The city itself (not the city limits(usually referred to as Golden Meadows), which is the size of a small country, or large state, itself) competes up there for the biggest cities in the world along with New York, California and Paris. In the southern parts it is the widest, ranging the same length as the wall, and thinning down the more north you go as the land of the continent naturally lessons.

Unlike most games the city does rival real life cities. There are numerous shops, banks, inns, bars, training centers, churches, and everything else you’d expect to see in a city. These differ in quality depending on their location, and each are owned and operated by NPCs, though they each could be moved to sell if the price is right.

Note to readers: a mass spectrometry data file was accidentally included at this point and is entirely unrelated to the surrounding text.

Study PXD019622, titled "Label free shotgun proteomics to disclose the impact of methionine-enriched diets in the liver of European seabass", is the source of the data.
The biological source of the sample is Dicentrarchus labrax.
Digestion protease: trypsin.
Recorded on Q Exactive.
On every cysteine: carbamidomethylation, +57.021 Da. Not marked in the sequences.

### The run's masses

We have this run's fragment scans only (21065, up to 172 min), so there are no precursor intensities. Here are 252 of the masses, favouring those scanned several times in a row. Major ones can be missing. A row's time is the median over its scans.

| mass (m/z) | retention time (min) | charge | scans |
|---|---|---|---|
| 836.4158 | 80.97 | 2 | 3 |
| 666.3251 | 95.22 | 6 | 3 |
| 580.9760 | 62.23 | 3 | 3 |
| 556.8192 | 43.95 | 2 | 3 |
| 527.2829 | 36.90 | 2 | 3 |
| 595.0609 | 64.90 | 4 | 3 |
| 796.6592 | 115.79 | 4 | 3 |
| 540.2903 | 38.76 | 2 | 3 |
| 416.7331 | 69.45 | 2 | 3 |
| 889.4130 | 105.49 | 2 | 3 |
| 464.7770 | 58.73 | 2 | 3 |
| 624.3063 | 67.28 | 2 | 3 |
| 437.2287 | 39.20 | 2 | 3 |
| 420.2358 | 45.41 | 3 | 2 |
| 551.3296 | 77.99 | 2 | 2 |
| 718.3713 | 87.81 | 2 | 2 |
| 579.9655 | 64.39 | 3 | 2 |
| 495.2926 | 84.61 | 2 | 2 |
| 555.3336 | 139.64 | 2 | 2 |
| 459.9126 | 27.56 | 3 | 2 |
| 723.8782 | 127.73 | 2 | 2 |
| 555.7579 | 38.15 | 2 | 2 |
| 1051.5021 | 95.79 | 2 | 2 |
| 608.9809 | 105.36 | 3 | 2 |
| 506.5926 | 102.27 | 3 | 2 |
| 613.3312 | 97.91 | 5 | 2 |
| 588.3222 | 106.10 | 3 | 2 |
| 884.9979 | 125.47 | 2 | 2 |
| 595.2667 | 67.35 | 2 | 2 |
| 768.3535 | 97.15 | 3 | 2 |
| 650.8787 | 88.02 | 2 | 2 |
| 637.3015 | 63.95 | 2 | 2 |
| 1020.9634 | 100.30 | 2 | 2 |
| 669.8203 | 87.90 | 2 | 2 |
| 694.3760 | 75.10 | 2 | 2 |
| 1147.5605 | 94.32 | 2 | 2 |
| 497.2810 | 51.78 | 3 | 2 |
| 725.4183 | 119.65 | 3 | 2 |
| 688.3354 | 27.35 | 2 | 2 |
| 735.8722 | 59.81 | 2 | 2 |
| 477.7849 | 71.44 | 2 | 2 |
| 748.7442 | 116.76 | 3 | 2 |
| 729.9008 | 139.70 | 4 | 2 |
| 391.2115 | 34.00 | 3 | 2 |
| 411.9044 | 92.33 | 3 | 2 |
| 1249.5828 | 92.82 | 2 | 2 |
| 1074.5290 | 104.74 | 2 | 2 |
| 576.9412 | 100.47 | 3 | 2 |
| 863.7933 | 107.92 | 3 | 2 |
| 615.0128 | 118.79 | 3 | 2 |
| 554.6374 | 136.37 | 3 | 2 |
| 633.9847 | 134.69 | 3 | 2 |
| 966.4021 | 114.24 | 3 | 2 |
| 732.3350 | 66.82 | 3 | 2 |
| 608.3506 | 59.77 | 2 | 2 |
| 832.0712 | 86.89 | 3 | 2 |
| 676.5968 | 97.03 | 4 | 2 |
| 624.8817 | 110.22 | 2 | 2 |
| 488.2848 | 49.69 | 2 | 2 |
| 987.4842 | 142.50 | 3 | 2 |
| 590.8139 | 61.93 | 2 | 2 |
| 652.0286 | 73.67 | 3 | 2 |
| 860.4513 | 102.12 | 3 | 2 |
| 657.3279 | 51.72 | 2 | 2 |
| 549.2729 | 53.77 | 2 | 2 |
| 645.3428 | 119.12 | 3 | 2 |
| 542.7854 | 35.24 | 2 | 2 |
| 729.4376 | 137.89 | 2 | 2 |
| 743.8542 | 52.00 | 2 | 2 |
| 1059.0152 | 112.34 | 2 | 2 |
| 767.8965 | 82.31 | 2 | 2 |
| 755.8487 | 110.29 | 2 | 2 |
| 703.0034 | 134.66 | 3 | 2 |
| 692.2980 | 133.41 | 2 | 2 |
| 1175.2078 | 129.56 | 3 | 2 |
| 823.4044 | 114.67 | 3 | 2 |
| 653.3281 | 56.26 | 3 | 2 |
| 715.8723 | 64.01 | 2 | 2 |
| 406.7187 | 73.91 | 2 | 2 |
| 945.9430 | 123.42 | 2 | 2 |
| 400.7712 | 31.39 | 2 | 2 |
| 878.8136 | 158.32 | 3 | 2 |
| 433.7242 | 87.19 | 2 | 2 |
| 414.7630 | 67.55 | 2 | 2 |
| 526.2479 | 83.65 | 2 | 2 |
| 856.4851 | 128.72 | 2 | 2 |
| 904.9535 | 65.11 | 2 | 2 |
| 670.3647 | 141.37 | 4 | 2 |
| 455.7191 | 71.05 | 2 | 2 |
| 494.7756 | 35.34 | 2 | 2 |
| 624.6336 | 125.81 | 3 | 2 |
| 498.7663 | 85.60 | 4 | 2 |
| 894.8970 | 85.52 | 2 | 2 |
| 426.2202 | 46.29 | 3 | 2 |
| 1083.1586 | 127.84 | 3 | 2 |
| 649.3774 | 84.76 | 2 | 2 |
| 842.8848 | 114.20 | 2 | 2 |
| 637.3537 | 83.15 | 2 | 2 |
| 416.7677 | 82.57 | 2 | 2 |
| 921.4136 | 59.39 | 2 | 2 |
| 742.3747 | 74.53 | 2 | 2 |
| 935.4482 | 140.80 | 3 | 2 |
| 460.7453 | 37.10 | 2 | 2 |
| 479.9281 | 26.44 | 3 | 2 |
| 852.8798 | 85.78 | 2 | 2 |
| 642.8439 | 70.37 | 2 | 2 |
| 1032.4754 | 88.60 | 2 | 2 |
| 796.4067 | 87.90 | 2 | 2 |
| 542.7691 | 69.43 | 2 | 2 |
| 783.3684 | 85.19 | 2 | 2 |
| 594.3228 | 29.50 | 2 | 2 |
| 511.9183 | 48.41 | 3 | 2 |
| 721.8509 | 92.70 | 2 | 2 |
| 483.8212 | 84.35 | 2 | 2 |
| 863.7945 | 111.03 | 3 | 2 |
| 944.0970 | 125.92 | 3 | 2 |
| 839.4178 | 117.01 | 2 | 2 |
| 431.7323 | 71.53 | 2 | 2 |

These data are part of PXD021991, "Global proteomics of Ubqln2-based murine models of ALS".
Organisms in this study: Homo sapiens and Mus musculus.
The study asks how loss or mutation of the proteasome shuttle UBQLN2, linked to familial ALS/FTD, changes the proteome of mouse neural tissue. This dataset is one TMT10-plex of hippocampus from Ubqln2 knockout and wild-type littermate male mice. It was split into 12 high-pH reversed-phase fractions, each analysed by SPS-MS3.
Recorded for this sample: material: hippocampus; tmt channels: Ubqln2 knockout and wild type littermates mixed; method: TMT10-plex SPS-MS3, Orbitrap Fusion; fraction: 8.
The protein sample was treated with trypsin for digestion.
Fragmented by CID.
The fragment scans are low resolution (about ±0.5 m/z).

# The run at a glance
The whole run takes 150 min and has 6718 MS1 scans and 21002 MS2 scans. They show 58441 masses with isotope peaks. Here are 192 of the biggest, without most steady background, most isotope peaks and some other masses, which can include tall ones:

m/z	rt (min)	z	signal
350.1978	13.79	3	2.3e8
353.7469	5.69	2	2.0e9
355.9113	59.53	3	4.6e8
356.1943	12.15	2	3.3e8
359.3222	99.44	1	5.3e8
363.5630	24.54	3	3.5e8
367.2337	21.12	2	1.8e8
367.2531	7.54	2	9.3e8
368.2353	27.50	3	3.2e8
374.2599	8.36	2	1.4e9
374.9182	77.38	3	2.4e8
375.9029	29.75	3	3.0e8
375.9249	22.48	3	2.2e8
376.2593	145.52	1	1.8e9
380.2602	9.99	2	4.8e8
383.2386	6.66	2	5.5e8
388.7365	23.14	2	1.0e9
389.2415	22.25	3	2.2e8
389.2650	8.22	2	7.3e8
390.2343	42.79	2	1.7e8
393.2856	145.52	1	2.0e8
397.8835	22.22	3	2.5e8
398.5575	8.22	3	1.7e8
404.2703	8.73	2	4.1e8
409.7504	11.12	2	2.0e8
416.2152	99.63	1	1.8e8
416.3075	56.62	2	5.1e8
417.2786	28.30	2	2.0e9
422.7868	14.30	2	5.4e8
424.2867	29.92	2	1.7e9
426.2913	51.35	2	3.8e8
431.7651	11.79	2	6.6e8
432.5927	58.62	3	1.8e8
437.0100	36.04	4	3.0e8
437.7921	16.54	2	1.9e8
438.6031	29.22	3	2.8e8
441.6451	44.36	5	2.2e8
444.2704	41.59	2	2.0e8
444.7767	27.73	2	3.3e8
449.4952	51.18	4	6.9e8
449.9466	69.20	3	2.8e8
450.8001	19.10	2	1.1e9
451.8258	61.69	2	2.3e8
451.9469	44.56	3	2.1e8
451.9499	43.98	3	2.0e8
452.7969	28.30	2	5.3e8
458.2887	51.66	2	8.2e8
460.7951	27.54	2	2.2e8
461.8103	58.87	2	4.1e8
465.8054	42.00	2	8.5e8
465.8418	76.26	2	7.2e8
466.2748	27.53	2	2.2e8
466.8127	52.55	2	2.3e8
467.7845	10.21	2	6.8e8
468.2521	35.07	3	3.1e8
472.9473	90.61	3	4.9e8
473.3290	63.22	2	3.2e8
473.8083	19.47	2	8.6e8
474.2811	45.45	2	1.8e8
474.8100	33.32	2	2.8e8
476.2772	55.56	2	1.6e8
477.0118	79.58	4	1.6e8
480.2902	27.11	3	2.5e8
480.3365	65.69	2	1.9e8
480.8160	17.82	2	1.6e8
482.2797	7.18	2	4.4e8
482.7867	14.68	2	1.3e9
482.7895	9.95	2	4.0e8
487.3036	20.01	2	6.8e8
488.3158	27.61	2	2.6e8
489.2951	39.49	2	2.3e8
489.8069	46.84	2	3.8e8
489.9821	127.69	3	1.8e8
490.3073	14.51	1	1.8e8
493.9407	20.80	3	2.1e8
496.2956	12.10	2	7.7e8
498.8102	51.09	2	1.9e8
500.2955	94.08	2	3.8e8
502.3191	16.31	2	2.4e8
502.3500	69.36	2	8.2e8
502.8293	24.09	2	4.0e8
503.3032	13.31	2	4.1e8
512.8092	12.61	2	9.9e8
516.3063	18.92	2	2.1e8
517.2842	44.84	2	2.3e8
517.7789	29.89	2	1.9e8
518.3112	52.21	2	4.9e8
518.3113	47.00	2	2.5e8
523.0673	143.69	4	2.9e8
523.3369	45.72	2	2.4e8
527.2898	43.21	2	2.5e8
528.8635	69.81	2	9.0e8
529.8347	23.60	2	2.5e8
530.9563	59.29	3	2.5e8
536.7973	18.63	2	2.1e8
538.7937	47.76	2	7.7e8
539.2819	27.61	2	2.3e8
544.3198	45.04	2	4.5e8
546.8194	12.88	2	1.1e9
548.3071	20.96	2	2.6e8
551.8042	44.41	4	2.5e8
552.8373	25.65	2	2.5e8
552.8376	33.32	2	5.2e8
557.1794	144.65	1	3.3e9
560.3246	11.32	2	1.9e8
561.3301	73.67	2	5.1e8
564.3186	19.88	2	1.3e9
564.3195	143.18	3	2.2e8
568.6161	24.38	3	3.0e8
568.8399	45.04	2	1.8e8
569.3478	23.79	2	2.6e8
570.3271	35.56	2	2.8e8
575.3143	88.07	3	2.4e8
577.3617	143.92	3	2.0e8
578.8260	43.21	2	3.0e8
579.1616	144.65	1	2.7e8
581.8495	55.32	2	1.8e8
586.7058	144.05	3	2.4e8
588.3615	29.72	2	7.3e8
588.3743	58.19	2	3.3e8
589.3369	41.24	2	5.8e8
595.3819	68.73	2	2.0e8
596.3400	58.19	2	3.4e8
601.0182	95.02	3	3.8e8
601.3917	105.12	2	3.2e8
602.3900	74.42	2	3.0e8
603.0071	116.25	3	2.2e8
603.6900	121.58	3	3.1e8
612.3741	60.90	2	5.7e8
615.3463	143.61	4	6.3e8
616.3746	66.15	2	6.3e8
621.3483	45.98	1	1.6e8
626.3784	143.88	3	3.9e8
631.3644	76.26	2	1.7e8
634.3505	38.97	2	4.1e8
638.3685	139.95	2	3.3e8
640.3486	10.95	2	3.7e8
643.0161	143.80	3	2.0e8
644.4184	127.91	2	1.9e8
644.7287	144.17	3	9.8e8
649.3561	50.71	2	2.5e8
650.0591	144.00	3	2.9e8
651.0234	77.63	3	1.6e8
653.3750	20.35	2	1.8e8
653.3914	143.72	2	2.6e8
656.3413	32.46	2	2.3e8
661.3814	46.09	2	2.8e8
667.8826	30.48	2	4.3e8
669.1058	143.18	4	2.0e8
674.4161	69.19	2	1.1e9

The majority of buildings in the city like any real city are residential, and like any real city they range in quality, from our one room back alley apartments to huge block long mansions and castles. The materials used in housing differ as well; though usually correspond with each other in each district and suburb, from wood to stone to rock and everything that could be imagined in between.

Guard stations were set up in various sections of the city, usually in-between suburbs and districts, and acted as the Desex police stations. The main offices of which we visited recently our first day here is located at the main entrance in South Lydel, in two large stone buildings on opposing sides of the entrance. Beyond those buildings east and west against the wall were one of many passageways through the city.